“Maybe,” Fili replied, “when we’re old and gray. But not anytime soon, no.” He reached out and plucked the mug from Kili’s fingers, stealing a sip.
Kili scowled playfully, but didn’t try to fight for the mug.Honestly, he was pretty sure he’d end up on his ass in the snow. Walking in this mess was not easy.
“You ready to try?” Fili asked. "I can take you up the training hill.“
Kili narrowed his eyes and followed the line of Fili’s pointing finger. "The one with all the five year olds on it?” he asked, incredulous.
Fili laughed, warm and familiar. "No, that’s the baby hill. One over is where we take our older beginners.“ His voice turned sly. "Mostly because the children do so much better, the adults slow them down.”
Kili, grown man, adult, professional, stuck out his tongue and immediately regretted it. Why was it so cold? How did people live like this, surrounded on all sides by the insidious ice of nature?
He spared a moment to miss the smog, noise, and nonstop noise of the city.
“If I learn to ski,” he said cautiously, “what do I get as a prize?”
Fili smiled at him, slow and warm and promising. "In public?“ he asked, "Or alone?”
Kili was glad he didn’t blush easily. "I think learning a whole new skill earns both.“
Fili handed back his mug. "Well, I’ll give you a prize tonight for starting to learn, and when you’re good enough, I can take you to the most gorgeous spot on the mountain. One I don’t share with our guests, out on the cross country trail. And as a bonus…” He caught Kili’s scarf and pulled him in for a kiss, lips like ice, the flicker of his tongue warm and tasting of chocolate. “Deal?”
Kili grinned. "Deal.“
"Come on, let’s get you some skis.” Fili slipped his gloved hand in Kili’s. "And…don’t get too excited. I’m offering you a full body massage. Trust me.“ He grinned. "It’s all you’re going to want after the mountain and I are done with you.”
Kili stumbled. "Wait, I changed my mi-“
"Too late!” the love of his life responded, and dragged him off in search of skis.
Spring Break: Afternoon of Day 7
The Great Sand Dunes
We had to get on the road before the sun rose because we had to make it to the Great Sand Dunes in Colorado by the afternoon! The Sand Dunes was a last minute suggestion from a friend’s dad. When I looked up pictures online I knew we had to stop here even if it meant getting up at the crack of dawn! I won’t name names but not everybody was excited about it as me. We had heard it was going to be windy and I guess the idea of sand and wind didn’t appeal to everyone.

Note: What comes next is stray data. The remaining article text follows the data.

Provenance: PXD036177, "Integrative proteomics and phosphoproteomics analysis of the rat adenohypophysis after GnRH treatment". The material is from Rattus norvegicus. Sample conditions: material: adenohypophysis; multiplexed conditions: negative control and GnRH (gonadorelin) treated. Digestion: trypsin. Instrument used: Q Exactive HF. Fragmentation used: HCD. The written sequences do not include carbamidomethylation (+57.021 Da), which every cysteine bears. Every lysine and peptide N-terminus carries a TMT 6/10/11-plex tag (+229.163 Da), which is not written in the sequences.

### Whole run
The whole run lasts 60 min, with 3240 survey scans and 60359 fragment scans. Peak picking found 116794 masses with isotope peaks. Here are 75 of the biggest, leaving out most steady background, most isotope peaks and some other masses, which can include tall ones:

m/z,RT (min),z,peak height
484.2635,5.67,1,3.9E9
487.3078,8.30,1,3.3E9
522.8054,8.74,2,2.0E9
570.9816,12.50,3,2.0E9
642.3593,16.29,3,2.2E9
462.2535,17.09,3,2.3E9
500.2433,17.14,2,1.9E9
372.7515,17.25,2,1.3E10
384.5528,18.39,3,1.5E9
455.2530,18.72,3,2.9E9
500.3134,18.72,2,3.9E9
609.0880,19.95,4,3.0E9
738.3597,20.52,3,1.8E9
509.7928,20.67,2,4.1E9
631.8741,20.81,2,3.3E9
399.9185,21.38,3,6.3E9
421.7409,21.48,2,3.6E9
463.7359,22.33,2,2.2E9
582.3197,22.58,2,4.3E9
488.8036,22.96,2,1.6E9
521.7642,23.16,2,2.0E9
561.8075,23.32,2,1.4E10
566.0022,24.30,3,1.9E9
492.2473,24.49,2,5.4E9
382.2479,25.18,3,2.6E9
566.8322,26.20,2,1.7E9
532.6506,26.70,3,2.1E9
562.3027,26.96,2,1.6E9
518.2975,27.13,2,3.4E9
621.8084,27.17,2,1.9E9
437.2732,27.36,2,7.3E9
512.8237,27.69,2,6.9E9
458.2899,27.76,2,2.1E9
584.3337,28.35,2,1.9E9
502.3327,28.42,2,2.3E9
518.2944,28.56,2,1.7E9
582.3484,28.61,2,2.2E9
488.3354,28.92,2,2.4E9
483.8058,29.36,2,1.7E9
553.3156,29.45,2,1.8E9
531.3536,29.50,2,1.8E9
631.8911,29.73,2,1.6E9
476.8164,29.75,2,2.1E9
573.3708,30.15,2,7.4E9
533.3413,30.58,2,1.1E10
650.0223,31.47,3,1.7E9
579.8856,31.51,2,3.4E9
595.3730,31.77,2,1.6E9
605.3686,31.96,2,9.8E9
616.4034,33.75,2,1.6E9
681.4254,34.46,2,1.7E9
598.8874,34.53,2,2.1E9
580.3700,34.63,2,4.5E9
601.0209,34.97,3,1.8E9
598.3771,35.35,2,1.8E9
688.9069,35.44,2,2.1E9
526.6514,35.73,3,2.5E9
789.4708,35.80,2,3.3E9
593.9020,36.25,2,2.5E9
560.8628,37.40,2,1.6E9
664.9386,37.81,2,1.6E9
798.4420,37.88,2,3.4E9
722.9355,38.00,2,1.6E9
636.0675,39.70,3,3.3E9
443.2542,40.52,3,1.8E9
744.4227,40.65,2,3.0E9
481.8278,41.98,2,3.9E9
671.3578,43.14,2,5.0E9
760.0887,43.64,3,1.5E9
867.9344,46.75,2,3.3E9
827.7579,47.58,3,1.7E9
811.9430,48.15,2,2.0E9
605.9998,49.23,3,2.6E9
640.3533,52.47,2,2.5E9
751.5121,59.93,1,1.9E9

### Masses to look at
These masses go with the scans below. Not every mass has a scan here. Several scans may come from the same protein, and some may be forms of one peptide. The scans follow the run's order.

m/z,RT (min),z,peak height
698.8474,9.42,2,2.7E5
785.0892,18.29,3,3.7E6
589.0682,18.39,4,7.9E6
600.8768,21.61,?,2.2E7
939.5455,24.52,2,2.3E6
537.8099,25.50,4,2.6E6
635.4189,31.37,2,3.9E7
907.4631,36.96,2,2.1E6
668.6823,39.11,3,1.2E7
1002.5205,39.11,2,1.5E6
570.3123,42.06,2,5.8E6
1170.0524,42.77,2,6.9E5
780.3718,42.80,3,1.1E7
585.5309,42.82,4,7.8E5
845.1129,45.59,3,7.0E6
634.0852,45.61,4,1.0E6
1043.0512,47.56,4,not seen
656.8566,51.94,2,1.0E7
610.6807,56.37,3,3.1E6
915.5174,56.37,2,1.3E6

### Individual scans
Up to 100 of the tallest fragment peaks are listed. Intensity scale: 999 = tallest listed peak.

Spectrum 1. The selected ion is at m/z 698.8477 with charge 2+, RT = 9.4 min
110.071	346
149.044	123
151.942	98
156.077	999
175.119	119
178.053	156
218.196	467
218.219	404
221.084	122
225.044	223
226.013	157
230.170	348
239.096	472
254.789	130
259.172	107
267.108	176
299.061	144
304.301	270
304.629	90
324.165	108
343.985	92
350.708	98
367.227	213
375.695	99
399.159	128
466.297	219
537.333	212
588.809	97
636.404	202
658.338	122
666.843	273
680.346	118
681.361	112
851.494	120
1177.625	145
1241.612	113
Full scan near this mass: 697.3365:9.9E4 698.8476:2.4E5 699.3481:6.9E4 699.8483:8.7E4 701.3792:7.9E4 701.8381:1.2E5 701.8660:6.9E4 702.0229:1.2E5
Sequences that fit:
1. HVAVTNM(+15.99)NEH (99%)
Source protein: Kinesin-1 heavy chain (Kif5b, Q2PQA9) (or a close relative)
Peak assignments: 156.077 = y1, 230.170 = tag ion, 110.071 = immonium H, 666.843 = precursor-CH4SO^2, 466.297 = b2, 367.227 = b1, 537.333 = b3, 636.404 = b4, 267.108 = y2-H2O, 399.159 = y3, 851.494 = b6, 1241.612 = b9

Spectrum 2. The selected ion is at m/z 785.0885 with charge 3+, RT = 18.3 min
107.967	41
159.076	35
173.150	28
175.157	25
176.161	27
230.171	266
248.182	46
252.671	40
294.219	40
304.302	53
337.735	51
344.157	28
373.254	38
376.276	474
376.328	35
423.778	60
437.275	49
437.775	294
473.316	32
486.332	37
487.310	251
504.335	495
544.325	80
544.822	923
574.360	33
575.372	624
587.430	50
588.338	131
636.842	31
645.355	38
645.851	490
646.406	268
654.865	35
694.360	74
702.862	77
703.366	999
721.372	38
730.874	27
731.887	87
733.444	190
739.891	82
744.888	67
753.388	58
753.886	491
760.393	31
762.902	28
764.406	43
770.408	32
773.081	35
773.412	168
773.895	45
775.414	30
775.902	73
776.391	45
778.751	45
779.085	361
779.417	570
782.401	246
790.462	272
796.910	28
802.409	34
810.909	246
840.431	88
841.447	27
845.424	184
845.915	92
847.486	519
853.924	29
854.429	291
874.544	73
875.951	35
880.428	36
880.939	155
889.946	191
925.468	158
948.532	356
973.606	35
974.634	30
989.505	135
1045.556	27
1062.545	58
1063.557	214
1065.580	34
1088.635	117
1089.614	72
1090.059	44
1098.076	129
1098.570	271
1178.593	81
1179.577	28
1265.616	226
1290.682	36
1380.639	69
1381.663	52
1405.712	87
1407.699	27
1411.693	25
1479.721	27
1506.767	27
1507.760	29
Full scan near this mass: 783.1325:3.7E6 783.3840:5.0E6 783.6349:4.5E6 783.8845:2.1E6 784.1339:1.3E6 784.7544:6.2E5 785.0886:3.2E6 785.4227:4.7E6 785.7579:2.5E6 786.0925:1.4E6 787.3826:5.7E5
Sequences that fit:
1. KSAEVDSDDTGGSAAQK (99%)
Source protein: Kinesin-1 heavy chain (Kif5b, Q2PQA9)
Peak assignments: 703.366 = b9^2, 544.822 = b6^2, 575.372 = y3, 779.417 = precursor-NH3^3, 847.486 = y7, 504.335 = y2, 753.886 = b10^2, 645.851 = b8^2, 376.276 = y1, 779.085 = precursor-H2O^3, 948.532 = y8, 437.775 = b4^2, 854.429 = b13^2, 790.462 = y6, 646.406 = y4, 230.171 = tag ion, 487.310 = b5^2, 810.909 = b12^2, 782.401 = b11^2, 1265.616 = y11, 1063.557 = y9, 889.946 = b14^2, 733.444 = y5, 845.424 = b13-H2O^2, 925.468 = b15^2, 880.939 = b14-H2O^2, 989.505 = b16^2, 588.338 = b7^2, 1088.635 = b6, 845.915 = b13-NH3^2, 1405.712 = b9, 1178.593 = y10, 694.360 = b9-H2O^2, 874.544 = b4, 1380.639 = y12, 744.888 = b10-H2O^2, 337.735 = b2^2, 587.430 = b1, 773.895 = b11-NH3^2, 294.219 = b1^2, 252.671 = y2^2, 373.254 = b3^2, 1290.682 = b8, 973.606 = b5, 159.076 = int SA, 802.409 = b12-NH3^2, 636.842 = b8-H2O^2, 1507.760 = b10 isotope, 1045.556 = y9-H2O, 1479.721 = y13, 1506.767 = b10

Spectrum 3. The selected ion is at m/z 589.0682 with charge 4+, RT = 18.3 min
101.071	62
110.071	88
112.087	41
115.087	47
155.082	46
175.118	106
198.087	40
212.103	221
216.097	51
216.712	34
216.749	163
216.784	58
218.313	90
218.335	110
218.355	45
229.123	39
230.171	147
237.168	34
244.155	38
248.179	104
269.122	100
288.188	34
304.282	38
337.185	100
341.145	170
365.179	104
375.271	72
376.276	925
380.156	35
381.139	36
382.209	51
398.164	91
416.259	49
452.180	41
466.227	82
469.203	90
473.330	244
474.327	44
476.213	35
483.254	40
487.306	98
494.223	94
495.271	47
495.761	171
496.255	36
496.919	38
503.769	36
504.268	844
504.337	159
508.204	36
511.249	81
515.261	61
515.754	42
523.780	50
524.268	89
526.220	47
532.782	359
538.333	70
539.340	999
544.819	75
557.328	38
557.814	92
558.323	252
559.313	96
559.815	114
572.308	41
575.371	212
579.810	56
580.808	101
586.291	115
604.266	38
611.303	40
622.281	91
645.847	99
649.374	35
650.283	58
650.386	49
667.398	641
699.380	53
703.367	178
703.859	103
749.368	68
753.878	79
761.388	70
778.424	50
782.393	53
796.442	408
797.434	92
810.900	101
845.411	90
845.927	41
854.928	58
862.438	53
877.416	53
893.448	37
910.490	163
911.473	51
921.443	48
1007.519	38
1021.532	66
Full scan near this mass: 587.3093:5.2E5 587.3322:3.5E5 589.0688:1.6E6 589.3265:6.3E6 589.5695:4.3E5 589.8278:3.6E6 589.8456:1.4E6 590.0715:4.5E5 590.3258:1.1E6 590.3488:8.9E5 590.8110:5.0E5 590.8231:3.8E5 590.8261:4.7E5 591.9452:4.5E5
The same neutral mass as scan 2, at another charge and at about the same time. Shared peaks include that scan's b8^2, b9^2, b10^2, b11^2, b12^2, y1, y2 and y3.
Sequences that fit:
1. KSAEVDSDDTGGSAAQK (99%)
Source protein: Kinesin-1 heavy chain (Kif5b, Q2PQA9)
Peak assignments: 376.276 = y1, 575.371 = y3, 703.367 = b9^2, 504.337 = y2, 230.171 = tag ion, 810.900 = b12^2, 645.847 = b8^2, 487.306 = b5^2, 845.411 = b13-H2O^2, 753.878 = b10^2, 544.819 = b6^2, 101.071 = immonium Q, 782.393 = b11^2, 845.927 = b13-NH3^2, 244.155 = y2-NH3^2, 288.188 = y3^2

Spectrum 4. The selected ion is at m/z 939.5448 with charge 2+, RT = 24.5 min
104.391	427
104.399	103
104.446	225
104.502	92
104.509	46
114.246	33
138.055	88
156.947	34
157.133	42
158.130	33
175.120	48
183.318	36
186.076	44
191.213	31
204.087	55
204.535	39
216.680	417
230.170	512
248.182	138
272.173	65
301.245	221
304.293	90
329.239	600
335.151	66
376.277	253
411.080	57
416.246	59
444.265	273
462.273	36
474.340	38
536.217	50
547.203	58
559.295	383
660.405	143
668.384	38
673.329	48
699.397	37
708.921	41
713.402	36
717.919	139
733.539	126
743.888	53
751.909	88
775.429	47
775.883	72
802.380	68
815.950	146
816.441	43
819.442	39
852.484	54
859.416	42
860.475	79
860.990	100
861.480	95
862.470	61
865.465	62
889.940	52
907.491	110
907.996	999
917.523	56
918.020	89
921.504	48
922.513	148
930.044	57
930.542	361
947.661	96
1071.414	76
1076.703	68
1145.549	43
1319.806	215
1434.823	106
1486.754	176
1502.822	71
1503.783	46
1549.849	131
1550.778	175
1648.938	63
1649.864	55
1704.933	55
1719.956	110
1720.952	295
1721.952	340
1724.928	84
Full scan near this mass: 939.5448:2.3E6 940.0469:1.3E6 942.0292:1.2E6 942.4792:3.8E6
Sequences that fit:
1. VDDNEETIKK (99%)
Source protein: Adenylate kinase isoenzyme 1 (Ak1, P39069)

When we were fifty minutes away from the dunes Kathryn said: “I bet that’s them way up there!” I told her there was no way because we still had a little less than an hour to go. They couldn’t be that massive. We arrived and discovered that it was the dunes and Kathryn was right.
I’m not going to lie or sugarcoat this, but the initial climb up the dunes was brutal. We stopped every ten to fifteen steps just to catch our breaths. The wind blew harder the farther up we climbed and with the wind came sand. I now understood why everyone wasn’t as excited about the dunes as I was.
We kept trudging because we at least wanted to say we made it half way. The original plan was to go all the way to the top but we quickly found out that that wasn’t going to happen. The higher up we went the more our ears hurt and the harder it was to breathe. We realized afterward that was probably due to the altitude but the wind also contributed to it being hard to breath. Everywhere we turned the wind blew in our faces and felt like we were inhaling sand whether we breathed through our nose or mouth. The more we climbed the more sand accumulated in our shoes and the heavier our feet became.
You’re probably thinking, “that sounds miserable” and your right. However, the walk down was totally worth it because the view was amazing. In front of us was the snowy rocky mountains and behind us were the massive sand dunes. It was crazy! After we took pictures to prove we climbed halfway up, we turned around and ran down. Running down was way more enjoyable than the hike up so we embraced it! Once we made it down we all admitted it was totally worth it. (Even if we did spend the next twenty minutes banging a quart of sand out of each shoe)